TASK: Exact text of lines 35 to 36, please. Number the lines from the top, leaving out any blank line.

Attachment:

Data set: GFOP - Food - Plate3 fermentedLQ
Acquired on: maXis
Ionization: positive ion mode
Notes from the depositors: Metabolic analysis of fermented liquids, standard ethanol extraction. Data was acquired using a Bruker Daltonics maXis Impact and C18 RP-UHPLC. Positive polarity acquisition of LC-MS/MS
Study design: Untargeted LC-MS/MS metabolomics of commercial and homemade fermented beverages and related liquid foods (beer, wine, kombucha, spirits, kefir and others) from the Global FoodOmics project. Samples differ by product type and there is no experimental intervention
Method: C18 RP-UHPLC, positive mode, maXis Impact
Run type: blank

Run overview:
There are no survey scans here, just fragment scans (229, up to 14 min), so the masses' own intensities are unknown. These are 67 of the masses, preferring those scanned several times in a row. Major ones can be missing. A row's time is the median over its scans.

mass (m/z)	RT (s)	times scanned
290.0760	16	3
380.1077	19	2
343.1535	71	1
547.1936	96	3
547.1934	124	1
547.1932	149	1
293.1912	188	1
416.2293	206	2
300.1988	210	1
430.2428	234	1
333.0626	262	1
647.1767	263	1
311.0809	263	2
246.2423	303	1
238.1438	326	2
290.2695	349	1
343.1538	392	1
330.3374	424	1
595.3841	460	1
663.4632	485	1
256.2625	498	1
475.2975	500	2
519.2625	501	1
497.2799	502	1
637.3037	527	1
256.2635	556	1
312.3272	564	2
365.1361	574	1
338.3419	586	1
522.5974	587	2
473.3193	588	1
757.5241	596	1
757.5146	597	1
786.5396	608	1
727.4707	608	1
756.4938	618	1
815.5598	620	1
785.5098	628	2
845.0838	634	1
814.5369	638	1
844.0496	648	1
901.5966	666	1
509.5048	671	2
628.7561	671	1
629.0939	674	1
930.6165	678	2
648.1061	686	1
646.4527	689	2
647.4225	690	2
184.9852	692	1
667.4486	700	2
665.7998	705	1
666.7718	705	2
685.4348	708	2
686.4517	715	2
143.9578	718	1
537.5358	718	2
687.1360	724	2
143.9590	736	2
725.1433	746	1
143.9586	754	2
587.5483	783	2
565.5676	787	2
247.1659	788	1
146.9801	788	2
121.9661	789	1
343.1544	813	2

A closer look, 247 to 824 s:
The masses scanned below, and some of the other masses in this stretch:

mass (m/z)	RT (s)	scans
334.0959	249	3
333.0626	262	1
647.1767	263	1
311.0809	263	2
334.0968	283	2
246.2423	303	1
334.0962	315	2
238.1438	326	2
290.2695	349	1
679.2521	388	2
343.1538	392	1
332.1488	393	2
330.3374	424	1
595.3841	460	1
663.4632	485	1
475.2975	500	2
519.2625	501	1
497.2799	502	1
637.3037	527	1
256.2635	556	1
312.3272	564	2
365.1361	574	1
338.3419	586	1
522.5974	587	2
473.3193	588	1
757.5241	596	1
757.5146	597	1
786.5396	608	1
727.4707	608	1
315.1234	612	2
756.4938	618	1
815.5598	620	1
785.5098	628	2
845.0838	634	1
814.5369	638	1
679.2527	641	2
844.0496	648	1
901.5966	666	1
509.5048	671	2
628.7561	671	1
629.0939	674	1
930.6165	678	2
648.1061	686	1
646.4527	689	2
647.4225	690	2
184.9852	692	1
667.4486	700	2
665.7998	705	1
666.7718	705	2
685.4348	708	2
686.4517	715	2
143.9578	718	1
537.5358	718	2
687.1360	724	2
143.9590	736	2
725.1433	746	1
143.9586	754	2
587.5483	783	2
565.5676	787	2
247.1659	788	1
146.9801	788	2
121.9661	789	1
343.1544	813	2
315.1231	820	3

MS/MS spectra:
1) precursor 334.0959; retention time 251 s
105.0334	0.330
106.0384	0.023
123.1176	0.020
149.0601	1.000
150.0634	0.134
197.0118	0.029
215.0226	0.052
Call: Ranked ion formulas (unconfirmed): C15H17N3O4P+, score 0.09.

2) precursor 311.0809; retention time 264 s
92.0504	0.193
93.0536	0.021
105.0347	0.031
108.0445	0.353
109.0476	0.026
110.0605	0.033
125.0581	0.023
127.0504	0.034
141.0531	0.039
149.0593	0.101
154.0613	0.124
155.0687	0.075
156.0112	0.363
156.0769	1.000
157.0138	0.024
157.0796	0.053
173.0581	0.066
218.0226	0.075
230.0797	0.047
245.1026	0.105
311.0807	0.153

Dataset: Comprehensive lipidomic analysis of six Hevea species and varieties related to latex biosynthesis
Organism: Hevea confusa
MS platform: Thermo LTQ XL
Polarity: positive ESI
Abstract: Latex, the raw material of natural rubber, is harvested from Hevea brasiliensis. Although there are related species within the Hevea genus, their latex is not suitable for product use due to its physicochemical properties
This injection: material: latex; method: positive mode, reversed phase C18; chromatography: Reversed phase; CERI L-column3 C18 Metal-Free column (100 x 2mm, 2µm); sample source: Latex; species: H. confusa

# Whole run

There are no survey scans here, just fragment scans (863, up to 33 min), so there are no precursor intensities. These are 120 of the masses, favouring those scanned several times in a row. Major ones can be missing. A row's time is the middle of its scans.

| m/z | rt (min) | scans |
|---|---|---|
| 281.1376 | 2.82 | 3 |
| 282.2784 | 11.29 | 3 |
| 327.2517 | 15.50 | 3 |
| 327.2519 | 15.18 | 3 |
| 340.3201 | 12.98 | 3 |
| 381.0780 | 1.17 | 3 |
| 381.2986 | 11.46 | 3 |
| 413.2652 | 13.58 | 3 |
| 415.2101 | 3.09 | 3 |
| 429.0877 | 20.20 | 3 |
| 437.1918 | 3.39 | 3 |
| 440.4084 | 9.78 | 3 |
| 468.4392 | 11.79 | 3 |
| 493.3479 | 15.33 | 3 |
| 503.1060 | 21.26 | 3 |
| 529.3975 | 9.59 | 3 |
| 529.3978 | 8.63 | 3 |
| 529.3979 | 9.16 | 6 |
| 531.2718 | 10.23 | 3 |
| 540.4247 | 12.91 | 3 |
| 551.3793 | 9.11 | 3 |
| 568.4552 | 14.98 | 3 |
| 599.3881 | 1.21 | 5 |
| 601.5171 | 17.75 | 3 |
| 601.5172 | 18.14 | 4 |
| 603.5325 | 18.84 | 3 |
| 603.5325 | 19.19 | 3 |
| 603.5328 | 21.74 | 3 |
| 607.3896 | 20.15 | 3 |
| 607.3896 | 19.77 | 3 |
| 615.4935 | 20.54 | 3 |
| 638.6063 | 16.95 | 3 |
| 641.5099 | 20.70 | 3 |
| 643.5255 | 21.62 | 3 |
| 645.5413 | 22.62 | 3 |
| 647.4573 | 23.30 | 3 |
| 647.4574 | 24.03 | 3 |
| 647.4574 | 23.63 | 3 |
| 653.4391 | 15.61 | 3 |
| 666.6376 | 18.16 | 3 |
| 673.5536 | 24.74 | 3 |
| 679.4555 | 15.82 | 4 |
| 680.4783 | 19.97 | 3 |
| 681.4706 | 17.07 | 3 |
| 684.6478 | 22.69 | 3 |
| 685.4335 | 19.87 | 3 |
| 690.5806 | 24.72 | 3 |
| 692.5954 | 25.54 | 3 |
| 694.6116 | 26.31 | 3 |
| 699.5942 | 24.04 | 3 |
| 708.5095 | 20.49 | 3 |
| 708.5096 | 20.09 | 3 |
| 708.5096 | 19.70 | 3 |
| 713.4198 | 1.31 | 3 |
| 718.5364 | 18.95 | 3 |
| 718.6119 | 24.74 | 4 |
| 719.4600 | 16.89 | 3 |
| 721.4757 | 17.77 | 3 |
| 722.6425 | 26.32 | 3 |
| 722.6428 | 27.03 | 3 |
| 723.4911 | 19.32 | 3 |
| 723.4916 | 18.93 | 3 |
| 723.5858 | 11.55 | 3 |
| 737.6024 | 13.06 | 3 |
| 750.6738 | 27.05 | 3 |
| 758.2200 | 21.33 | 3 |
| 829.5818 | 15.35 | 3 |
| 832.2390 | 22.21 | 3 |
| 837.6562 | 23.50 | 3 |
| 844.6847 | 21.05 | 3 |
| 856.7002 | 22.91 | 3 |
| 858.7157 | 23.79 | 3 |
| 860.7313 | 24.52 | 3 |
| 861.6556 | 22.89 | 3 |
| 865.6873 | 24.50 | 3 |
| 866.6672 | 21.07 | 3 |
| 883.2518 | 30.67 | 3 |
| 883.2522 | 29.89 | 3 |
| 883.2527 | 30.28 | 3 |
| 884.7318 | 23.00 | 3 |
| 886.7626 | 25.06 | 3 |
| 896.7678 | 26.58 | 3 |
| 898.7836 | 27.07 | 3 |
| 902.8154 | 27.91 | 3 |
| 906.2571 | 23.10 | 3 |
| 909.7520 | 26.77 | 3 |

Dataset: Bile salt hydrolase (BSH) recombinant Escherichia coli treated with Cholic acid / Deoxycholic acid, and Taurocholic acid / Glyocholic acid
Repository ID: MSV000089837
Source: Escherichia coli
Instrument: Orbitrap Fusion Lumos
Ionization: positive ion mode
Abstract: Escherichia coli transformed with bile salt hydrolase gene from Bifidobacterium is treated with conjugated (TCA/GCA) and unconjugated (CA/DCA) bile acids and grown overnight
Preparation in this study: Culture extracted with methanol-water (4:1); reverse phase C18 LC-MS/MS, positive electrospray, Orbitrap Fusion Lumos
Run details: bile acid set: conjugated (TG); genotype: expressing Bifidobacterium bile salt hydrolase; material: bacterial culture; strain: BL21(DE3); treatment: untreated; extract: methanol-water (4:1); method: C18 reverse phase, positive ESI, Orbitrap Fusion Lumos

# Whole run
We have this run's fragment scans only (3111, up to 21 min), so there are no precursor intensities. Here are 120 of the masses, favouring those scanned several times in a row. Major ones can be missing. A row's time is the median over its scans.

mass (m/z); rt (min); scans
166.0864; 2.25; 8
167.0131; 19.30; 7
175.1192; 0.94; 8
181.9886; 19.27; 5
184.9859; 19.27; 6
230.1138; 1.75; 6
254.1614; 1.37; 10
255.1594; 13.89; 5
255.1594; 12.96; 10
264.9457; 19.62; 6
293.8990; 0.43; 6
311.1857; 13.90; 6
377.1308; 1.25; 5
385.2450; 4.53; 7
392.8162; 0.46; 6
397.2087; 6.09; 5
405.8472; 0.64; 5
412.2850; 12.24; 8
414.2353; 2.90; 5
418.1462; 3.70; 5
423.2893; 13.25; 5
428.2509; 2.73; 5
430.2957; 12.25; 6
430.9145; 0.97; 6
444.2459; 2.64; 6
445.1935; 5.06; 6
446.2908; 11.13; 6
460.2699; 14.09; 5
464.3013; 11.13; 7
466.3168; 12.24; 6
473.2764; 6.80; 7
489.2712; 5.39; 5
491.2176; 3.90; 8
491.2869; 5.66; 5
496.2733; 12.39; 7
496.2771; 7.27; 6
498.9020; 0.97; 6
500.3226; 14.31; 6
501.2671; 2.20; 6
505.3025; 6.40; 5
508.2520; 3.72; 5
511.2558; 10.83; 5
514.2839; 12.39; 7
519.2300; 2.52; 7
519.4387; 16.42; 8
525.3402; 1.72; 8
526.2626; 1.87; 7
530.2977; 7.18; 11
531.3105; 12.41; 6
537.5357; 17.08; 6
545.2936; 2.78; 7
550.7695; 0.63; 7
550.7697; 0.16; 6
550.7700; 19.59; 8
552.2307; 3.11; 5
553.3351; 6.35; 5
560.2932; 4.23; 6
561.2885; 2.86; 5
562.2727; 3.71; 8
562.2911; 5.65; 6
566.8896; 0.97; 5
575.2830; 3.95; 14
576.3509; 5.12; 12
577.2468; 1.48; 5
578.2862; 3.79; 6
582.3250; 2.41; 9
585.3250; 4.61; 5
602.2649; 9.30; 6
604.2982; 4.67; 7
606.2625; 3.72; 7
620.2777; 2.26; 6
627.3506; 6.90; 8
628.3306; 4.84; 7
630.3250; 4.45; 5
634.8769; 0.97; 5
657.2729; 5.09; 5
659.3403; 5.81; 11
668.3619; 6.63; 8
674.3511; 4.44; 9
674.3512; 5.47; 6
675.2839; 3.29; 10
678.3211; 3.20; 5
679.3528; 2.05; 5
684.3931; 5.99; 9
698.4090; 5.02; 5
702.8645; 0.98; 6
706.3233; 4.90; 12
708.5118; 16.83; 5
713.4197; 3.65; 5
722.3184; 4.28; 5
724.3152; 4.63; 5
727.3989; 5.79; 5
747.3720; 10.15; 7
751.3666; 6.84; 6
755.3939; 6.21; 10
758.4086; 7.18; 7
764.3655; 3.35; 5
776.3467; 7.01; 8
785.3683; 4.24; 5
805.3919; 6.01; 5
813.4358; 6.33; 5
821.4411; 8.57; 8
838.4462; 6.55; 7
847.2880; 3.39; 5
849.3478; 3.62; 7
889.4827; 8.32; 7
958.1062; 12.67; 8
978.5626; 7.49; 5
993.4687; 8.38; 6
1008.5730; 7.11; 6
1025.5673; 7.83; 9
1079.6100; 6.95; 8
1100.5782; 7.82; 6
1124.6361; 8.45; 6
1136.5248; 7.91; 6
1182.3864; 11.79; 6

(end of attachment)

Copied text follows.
637.3037	527	1
256.2635	556	1